Treme, "Do You Know What It Means": a city marches on

Quick Take: Treme, "Do You Know What It Means"
A show to prove worthy of the exquisitely unique city of New Orleans herself?


Review: Treme, "Do You Know What It Means"
(S0101) I'll state up front that this episode was my favorite series premiere that I've seen in a long, long time. I really enjoyed the hell out of the Justified pilot, but Treme takes things to a whole new level. A David Simon/The Wire level, I dare say.

I had The Wire on my mind going into Treme, of course, as David Simon is the executive producer behind both shows. My expectations for Treme were high, and I was worried they would not be met. Let's face it: on paper, a show about musicians in post-Katrina New Orleans has the potential to be depressing, boring, or both.

Treme is neither of those things while embracing its own languid, lived in pace within an exotic world all its own. While The Wire is both an entertaining cops and drug dealers show and an indictment of how entrenched institutions breed entrenched failure in the inner city, Treme seems poised to explore a very different vision: it's about how a people and a culture and a city might thrive after taking all that nature and man can hurl at them.

After 90 minutes, at the least, it achieves all of that, and it also introduces us to a kaleidoscope of rich and fully developed characters. What's probably most astonishing about this show is how well the pacing works. I thought about how different ambitious shows are today than even 20 years ago (maybe we'd consider a show like Thirtysomething to be ambitious for its time?). While The Wire sets up as a long haul investigation on Avon Barksdale and crew by the Baltimore PD, Treme lets us live and breathe with a bunch of eclectic folk. And the amazing part is how cool it was to simply spend time with these people, without caring about what comes next overly much. Maybe that's part of The Big Easy's spirit infusing its way into the show from the jump.

There's a number of faces that most people will recognize on Treme, and some most won't, but the acting all told is natural and unforced and pretty terrific. Speaking of The Wire, a few of our favorites from that show are back with meaty roles: Clark Peters (Lester Freamon on The Wire) plays Albert Lambreaux, a man determined to reclaim his devastated neighborhood, and Wendell Pierce (Bunk Moreland on The Wire) is Antoine Batiste, a musician scrambling to make a buck, half-conning cab drivers all over town as he's ferried from gig to gig. Both Peters and Pierce sink so easily and well into their new roles that I was hardly missing their Homicide division banter a few minutes in.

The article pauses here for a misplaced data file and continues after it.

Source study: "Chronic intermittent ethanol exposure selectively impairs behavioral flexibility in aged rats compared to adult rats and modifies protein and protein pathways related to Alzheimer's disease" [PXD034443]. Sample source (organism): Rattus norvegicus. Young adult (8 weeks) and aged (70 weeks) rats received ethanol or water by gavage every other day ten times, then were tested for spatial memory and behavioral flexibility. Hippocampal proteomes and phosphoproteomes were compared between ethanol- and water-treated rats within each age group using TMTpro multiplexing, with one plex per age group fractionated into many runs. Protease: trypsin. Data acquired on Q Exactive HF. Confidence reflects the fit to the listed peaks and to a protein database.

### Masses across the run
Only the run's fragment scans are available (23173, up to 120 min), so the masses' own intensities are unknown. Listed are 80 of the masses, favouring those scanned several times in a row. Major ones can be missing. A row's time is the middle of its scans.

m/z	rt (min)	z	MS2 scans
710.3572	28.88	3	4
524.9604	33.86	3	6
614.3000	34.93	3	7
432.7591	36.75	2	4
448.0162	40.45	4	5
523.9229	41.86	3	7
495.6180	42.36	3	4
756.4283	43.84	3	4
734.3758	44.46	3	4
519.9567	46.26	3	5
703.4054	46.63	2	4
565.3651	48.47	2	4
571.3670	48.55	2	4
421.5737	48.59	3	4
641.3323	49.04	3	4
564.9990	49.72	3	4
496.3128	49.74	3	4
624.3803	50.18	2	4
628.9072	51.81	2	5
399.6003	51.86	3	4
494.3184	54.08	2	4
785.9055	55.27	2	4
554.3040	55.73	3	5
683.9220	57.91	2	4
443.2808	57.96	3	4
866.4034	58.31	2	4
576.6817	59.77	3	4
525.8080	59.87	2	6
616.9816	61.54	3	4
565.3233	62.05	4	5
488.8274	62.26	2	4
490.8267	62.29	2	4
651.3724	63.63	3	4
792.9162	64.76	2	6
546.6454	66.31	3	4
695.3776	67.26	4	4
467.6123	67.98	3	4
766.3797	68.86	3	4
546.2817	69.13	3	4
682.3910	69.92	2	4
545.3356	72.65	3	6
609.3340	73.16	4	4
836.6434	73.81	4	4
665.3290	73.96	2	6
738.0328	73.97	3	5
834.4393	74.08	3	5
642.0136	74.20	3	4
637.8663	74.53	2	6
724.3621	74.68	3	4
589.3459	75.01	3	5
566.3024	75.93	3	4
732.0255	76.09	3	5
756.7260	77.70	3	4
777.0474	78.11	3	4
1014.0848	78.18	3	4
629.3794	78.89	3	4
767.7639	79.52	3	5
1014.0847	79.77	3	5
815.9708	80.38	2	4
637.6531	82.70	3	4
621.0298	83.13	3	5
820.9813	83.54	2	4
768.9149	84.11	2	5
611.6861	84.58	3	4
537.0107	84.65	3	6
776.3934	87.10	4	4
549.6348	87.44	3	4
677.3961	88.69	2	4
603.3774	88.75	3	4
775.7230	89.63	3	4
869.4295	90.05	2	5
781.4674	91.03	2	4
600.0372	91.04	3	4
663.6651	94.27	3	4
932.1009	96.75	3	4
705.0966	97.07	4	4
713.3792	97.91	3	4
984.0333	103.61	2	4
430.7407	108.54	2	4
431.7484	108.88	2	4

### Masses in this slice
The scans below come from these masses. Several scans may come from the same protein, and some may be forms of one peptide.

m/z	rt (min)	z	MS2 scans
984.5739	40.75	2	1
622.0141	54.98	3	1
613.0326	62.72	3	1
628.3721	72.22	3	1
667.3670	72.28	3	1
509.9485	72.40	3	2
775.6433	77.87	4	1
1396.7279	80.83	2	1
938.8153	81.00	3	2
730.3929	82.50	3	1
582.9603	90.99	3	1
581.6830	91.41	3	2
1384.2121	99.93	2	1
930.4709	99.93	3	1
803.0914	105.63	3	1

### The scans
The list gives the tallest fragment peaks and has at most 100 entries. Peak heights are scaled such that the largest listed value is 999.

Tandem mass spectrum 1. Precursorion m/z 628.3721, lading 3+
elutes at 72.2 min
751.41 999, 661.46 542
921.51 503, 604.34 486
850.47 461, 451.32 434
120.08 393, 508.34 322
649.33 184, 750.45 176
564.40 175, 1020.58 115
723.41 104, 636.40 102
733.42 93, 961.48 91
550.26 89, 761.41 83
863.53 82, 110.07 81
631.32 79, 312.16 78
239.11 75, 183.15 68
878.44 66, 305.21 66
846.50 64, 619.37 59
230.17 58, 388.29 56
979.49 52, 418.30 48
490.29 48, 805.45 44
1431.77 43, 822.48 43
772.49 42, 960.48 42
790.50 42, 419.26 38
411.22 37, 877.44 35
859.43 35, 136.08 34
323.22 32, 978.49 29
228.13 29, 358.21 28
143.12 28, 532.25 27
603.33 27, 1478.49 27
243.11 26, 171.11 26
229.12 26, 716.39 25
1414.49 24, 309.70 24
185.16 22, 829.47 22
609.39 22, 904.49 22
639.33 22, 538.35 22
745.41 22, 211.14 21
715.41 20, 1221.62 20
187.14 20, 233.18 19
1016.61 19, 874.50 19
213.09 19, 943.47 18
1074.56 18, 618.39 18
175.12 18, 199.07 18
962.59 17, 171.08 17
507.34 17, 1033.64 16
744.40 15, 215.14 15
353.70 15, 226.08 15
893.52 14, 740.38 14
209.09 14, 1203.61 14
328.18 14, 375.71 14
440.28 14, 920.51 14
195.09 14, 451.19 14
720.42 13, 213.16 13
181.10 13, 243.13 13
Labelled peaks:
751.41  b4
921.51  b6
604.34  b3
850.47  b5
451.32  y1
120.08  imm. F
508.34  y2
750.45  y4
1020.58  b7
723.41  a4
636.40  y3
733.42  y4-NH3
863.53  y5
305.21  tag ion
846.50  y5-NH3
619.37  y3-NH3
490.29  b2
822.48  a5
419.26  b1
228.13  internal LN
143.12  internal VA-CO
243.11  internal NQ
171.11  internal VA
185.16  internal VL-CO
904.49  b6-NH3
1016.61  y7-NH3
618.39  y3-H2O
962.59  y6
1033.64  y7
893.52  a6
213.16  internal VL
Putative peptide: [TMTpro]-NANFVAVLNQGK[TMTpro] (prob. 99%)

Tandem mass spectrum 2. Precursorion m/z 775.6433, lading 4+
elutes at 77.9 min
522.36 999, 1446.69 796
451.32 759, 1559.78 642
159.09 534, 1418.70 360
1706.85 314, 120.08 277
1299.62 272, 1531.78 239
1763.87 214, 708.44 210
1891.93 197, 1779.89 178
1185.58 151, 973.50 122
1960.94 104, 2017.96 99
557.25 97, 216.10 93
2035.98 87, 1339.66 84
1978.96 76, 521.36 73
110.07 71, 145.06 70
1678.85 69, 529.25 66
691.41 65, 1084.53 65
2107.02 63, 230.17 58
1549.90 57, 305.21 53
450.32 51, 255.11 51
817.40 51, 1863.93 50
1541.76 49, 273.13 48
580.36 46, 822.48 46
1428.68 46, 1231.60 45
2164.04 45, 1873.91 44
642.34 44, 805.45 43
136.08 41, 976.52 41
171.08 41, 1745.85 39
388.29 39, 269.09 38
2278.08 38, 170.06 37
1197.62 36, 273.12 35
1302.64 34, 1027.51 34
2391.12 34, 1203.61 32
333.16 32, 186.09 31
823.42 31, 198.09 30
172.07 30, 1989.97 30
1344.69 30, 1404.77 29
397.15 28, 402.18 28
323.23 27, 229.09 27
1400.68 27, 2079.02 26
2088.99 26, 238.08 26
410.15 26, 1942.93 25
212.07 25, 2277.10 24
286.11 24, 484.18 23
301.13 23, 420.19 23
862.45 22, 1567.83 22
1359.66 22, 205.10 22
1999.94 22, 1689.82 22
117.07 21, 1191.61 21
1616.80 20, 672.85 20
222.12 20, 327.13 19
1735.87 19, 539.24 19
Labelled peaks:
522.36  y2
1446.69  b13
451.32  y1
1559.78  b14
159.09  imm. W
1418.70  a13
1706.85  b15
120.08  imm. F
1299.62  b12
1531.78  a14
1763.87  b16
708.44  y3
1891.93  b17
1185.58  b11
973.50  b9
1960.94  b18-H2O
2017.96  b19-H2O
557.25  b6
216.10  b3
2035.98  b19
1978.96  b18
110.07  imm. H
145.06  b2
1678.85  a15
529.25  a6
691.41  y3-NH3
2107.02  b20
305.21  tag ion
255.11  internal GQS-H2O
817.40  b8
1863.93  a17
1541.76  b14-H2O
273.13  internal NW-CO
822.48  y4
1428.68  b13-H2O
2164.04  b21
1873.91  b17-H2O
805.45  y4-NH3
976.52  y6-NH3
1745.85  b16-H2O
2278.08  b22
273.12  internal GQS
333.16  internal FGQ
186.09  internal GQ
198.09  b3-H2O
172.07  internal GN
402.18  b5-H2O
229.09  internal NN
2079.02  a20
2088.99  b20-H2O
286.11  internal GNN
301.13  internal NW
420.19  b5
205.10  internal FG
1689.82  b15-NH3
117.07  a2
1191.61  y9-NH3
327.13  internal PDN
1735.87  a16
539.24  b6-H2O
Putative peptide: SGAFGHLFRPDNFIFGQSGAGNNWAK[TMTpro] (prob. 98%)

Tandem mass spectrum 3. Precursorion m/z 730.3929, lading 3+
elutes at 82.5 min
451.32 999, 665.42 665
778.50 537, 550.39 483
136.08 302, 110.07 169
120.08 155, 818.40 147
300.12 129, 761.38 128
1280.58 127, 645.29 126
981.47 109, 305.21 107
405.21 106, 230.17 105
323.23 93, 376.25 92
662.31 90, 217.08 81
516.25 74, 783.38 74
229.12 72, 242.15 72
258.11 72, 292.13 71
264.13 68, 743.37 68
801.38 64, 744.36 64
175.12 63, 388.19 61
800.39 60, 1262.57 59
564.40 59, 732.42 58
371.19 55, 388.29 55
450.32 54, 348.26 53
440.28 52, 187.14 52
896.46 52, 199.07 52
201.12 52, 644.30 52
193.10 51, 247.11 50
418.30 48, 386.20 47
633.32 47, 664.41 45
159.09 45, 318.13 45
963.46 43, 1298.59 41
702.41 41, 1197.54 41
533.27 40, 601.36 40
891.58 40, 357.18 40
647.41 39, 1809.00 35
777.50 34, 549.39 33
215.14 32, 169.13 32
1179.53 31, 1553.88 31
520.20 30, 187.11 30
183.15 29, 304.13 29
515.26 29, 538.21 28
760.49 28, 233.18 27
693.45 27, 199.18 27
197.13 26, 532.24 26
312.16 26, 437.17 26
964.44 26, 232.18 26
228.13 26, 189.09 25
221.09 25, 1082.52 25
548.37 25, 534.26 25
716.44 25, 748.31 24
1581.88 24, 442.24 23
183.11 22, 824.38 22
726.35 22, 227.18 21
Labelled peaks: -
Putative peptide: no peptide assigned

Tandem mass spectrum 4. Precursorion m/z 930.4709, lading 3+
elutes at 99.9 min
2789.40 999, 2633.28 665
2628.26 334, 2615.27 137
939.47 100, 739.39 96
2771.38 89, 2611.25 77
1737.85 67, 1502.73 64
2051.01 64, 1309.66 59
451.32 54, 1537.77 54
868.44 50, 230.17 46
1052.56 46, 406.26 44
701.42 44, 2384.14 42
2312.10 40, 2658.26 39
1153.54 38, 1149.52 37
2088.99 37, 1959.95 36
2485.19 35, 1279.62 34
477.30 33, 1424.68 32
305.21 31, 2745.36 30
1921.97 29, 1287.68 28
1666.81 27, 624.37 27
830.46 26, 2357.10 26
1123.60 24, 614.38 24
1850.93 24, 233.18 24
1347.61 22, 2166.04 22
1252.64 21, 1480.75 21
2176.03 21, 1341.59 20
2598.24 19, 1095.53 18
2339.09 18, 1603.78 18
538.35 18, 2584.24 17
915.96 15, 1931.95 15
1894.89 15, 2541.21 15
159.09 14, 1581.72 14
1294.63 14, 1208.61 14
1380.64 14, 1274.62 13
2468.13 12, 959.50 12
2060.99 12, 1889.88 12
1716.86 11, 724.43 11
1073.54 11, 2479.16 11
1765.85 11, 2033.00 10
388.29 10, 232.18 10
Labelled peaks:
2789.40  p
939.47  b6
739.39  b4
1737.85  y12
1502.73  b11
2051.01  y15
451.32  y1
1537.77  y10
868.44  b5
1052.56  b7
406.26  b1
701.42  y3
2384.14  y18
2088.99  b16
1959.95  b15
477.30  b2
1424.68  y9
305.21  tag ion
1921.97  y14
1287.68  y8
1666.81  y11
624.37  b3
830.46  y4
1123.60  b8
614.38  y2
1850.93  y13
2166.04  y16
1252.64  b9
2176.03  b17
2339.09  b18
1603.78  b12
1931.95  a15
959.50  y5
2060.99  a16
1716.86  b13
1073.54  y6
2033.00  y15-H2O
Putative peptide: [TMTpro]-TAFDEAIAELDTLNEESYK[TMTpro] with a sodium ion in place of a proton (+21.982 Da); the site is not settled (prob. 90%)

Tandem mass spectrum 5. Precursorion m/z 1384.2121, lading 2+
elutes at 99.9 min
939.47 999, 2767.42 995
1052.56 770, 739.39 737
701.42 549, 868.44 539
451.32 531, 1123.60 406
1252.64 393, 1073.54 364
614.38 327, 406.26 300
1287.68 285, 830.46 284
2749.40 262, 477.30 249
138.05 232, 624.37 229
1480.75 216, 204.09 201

John Goodman, who seems to get stronger as the years go by, is singularly great as Creighton Bernette, a hyper opinionated man on a mission to tell the world what happened in New Orleans, and what should happen next. He's also warm and quirky and explosively curse-y, alternatively, and the scene in which he grabs an obnoxious British reporter's camera so that he can throw it into the gulf and "take it on a swim" is probably the funniest moment of the episode. His wife Toni is played Melissa Leo, and she's damned good herself as a crusading attorney and caring mom.

Steve Zahn, playing Davis McAlary, a stoner/musician/quasi-intellectual/DJ, is an inspired casting choice. Zahn is always fun to watch, even in bad movies (Happy, Texas) and I must admit that he's featured in one of my favorite lowbrow comedies of all time (Saving Silverman). There's a number of others that I should point out – Khandi Alexander as LaDonna Batiste-Williams, Antoine's sassy ex-husband and bar owner, Kim Dickens as Janette Desautel, struggling restaurant owner and Davis' kind of-sort of girlfriend – but I'm sure there will be plenty of time to sort them out and give credit where due in the weeks ahead.

Like The Wire, we can be sure that as an overarching narrative this show will be the portrait of an American city. And thus far Treme is proving worthy of the exquisitely unique city of New Orleans herself.

More thoughts on the Treme series premiere:

  • There's a brilliant and lengthy marching band scene at the beginning of the show, another at the end, and music punctuating much of the episode. The music brings a celebratory spirit to the show and its inhabitants, and helps to convey an incredible resilience: even during a funeral through a neighborhood wrecked by the storm.
  • Davis' multiple attempts to chat up (the real live) Elvis Costello at a music gig is highly hilarious and relatable both to anyone who can't not introduce themselves to a VIP of some sort.

    Video: Treme, "Do You Know What It Means"
    Here's a recap of the episode, from HBO:


    Recap: Treme, "Do You Know What It Means"
    A New Orleans neighborhood celebrates its first second-line “parade” since Katrina, reuniting many of its musicians and residents, though many more have yet to return.

    From Around the Web: Treme, "Do You Know What It Means"

  • Cultural Learnings: While I was really happy to see Wendell Pierce and Clarke Peters, I think that I was most pleased to see Kim Dickens – she was really enjoyable on Deadwood, a great presence on Friday Night Lights, and the kind of actress that just “fits” into a world like this.
  • TV with Alan Sepinwall: Just as he did with the pilot for "The Wire," David Simon (there with Ed Burns, here with Eric Overmyer) has no problem plunking his audience down into the middle of what's a foreign country to many of us and assuming we'll pick up the language as we go.
  • By Eric - TV Geek Army "Revered Leader"

    About the author

    Eric is the publisher and revered leader of TV Geek Army… at least in his own mind. TV Geek Army is a place for serious TV reviews and news for serious fans of great television. Contact: eric-[at] 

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